More Protections Sought|Against Human Experiments

     WASHINGTON (CN) – President Obama ordered Amy Gutman, chair of the Presidential Commission of the Study of Bioethical Issues, to review protections for human subjects of medical experiments to prevent actions such as the recently uncovered U.S. Public Health Service’s 1945-1948 intentional infection of about 1,500 Guatemalan prisoners and mental health patients with sexually transmitted diseases from happening again.




     The commission will convene a special panel, including international experts, to conduct a fact-finding investigation into the specifics of the U.S. Public Health Service Sexually Transmitted Diseases Inoculation Study which also was responsible for the Tuskegee Study of Untreated Syphilis carried out at the same time as the Guatemalan atrocity. Obama has ordered the commission to hold at least one of its fact-finding missions in Guatemala.
     In addition to the fact-finding report, Obama has charged the commission to assure that “current rules for research participants protect people from harm or unethical treatment, domestically as well as internationally.”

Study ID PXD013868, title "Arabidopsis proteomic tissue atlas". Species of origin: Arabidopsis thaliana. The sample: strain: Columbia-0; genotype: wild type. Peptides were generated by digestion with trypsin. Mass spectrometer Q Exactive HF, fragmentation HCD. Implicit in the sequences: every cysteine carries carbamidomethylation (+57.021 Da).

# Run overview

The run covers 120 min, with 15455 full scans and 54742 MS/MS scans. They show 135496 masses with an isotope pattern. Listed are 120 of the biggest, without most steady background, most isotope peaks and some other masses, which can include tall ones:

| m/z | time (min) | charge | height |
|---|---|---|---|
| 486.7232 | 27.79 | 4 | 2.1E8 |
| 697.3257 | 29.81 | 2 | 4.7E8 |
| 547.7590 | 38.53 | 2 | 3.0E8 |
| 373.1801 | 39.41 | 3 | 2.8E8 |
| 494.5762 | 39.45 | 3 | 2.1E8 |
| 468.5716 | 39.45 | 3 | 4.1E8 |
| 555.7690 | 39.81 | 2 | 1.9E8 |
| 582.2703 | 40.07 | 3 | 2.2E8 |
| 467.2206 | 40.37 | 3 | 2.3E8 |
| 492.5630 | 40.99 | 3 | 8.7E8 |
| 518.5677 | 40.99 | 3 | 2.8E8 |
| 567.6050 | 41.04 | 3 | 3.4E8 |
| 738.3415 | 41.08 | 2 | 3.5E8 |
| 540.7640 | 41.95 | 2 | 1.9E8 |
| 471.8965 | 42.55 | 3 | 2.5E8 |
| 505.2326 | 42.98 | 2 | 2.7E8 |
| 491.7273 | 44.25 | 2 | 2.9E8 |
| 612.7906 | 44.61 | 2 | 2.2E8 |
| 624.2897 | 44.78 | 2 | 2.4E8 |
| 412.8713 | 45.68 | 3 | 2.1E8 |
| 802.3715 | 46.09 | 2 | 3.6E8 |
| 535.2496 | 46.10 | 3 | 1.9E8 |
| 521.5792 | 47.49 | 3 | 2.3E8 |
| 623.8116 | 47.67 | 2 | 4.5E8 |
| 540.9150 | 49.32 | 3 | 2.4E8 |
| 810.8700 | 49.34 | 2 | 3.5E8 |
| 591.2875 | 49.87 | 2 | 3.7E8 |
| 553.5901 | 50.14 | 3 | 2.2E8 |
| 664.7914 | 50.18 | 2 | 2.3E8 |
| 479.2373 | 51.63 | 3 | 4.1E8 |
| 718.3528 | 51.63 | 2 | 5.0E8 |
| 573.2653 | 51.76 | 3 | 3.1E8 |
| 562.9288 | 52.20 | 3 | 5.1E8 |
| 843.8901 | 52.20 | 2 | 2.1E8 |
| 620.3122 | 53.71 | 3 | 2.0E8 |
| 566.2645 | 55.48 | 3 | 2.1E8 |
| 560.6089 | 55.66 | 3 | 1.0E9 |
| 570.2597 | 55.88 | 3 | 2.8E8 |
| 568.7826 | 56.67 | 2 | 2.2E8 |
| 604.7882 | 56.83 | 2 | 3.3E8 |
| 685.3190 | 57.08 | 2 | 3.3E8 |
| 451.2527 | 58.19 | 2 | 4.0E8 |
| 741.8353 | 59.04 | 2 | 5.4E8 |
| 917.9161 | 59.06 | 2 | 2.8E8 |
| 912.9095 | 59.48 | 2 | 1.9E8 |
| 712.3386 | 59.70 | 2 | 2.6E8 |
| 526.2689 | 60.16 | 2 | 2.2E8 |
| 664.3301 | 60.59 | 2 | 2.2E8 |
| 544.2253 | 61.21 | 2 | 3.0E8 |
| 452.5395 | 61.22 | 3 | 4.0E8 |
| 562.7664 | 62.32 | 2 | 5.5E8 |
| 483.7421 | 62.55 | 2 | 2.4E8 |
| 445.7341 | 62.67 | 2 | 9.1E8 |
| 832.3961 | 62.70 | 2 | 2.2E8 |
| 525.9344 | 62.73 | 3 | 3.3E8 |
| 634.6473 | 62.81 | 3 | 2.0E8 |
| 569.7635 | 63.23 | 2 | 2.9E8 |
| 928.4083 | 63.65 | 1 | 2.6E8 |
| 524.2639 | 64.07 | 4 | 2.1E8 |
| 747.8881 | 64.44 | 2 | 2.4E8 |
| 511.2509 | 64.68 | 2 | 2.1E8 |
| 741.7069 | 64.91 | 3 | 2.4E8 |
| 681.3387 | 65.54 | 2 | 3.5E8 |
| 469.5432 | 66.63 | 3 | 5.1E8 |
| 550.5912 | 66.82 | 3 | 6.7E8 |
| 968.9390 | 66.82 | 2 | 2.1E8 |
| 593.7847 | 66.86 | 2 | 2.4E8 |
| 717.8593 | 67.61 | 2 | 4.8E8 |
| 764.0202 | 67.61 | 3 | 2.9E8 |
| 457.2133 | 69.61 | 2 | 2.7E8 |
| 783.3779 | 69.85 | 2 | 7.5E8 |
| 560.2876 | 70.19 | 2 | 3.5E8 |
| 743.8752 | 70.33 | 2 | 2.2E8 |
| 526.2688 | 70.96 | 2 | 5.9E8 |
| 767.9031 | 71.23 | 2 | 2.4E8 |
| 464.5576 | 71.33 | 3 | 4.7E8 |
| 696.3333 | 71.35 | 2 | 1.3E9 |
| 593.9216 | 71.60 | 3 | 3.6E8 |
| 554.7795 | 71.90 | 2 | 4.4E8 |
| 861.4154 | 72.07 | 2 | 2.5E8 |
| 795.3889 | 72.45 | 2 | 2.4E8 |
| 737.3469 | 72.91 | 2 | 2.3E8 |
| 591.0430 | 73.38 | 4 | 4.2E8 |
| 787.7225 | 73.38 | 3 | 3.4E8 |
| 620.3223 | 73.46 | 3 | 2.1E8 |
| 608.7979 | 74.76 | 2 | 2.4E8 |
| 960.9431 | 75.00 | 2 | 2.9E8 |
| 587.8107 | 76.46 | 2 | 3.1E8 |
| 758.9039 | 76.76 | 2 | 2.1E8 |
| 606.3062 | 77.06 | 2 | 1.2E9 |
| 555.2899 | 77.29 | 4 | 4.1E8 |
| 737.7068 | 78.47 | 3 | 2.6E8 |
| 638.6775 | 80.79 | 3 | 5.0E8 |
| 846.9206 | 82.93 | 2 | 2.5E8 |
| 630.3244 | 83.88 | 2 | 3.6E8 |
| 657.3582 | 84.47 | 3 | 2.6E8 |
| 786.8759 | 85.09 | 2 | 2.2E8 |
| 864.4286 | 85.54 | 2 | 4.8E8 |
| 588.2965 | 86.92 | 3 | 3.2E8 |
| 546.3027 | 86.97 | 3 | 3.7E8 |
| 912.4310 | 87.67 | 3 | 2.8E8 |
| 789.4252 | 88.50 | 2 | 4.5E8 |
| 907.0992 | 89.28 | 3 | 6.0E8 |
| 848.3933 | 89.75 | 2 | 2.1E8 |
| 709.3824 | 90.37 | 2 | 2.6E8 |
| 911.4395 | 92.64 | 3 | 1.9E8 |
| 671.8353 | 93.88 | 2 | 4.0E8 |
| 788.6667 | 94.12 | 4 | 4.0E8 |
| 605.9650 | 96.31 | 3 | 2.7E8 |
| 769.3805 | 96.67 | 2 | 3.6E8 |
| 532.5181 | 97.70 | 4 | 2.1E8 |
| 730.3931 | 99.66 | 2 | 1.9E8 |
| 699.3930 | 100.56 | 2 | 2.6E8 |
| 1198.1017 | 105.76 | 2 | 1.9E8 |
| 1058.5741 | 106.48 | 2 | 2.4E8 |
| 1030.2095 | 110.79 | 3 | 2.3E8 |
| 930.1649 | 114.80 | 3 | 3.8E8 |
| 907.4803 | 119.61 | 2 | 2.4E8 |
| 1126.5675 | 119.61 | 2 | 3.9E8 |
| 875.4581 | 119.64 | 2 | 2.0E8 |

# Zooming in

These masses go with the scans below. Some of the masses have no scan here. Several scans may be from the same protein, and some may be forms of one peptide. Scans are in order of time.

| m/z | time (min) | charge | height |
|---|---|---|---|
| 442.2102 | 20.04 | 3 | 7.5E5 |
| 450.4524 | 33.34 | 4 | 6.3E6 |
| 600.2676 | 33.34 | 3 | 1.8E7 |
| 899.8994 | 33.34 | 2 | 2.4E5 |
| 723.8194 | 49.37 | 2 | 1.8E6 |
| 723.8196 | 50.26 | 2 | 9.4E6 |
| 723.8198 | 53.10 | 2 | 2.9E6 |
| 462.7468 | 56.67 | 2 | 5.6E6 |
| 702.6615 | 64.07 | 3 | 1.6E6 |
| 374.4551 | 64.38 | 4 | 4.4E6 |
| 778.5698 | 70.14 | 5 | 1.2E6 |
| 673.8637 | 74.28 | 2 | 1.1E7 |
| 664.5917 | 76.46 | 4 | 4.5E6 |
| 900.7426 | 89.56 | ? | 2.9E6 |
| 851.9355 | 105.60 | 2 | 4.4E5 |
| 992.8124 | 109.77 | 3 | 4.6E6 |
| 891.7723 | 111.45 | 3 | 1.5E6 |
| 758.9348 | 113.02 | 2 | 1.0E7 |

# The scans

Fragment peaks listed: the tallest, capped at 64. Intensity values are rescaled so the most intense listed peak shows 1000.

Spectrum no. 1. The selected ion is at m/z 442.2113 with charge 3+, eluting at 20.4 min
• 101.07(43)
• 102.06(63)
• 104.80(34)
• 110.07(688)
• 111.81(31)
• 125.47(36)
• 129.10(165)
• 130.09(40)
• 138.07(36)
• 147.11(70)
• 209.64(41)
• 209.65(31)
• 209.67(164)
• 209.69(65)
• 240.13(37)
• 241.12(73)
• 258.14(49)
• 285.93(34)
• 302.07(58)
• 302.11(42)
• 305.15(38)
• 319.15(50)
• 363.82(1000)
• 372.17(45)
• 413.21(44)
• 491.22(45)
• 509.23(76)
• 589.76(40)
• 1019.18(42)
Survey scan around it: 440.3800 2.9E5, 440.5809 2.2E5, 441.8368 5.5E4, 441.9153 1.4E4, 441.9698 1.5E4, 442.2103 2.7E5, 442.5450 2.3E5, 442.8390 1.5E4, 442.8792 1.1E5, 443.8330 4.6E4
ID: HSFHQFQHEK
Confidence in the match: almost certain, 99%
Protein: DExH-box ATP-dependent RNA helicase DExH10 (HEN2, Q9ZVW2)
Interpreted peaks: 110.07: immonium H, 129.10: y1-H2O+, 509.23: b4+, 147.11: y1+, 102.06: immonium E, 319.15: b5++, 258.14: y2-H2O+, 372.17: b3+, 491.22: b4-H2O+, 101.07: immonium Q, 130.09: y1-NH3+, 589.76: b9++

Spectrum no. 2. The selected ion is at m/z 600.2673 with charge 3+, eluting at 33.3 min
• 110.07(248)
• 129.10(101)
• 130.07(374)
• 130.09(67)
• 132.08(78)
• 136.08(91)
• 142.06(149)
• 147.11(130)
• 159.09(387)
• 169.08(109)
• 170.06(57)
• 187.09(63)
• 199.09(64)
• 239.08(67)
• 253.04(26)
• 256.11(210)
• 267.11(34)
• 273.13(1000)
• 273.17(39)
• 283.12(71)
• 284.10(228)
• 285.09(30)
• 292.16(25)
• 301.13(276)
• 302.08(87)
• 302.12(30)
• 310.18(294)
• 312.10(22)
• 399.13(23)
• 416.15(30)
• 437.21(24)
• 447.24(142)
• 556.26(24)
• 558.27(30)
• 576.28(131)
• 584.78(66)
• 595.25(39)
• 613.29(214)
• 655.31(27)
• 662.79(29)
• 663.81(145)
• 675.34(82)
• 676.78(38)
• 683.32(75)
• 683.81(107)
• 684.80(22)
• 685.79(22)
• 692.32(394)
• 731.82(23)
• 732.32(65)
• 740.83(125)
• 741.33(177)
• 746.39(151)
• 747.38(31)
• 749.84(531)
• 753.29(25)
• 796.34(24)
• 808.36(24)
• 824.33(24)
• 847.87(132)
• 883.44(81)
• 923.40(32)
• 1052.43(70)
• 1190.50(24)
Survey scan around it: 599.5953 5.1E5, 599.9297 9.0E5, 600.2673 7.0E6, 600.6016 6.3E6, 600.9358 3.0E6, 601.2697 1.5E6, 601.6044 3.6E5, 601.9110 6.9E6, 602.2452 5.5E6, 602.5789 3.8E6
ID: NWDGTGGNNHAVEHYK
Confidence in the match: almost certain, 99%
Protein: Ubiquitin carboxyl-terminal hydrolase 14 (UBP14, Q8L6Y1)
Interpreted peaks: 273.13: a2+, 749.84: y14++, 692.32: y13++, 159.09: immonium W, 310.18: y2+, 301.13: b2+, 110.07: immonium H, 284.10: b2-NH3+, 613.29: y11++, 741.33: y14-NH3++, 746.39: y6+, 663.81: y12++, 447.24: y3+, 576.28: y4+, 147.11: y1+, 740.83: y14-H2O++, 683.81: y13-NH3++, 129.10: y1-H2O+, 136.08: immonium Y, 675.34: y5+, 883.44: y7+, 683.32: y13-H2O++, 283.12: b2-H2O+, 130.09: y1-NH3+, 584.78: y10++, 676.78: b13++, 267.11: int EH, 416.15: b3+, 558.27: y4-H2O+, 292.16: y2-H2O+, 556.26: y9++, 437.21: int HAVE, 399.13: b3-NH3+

This part of the commission’s charge may be redundant, as outrage over the Tuskegee study led to establishment of the Office for Human Research Protections within the Department of Health and Human Services to monitor Institutional Review Boards charged with creating bioethical guidelines requiring informed consent for human test subjects.
     In addition to the commission’s investigative panel, the Institute of Medicine, part of the National Academy of Sciences, is convening a committee of independent experts to conduct a fact finding investigation to write a report on the study.The Guatemalan study was uncovered by Professor Susan Reverby of Wellesley College who was researching the Tuskegee study in the papers of the late Dr. John Cutler, a U.S. Public Health Service medical officer who conducted the Guatemalan study and who, as an assistant surgeon general in the 1960s, became involved in the Tuskegee study.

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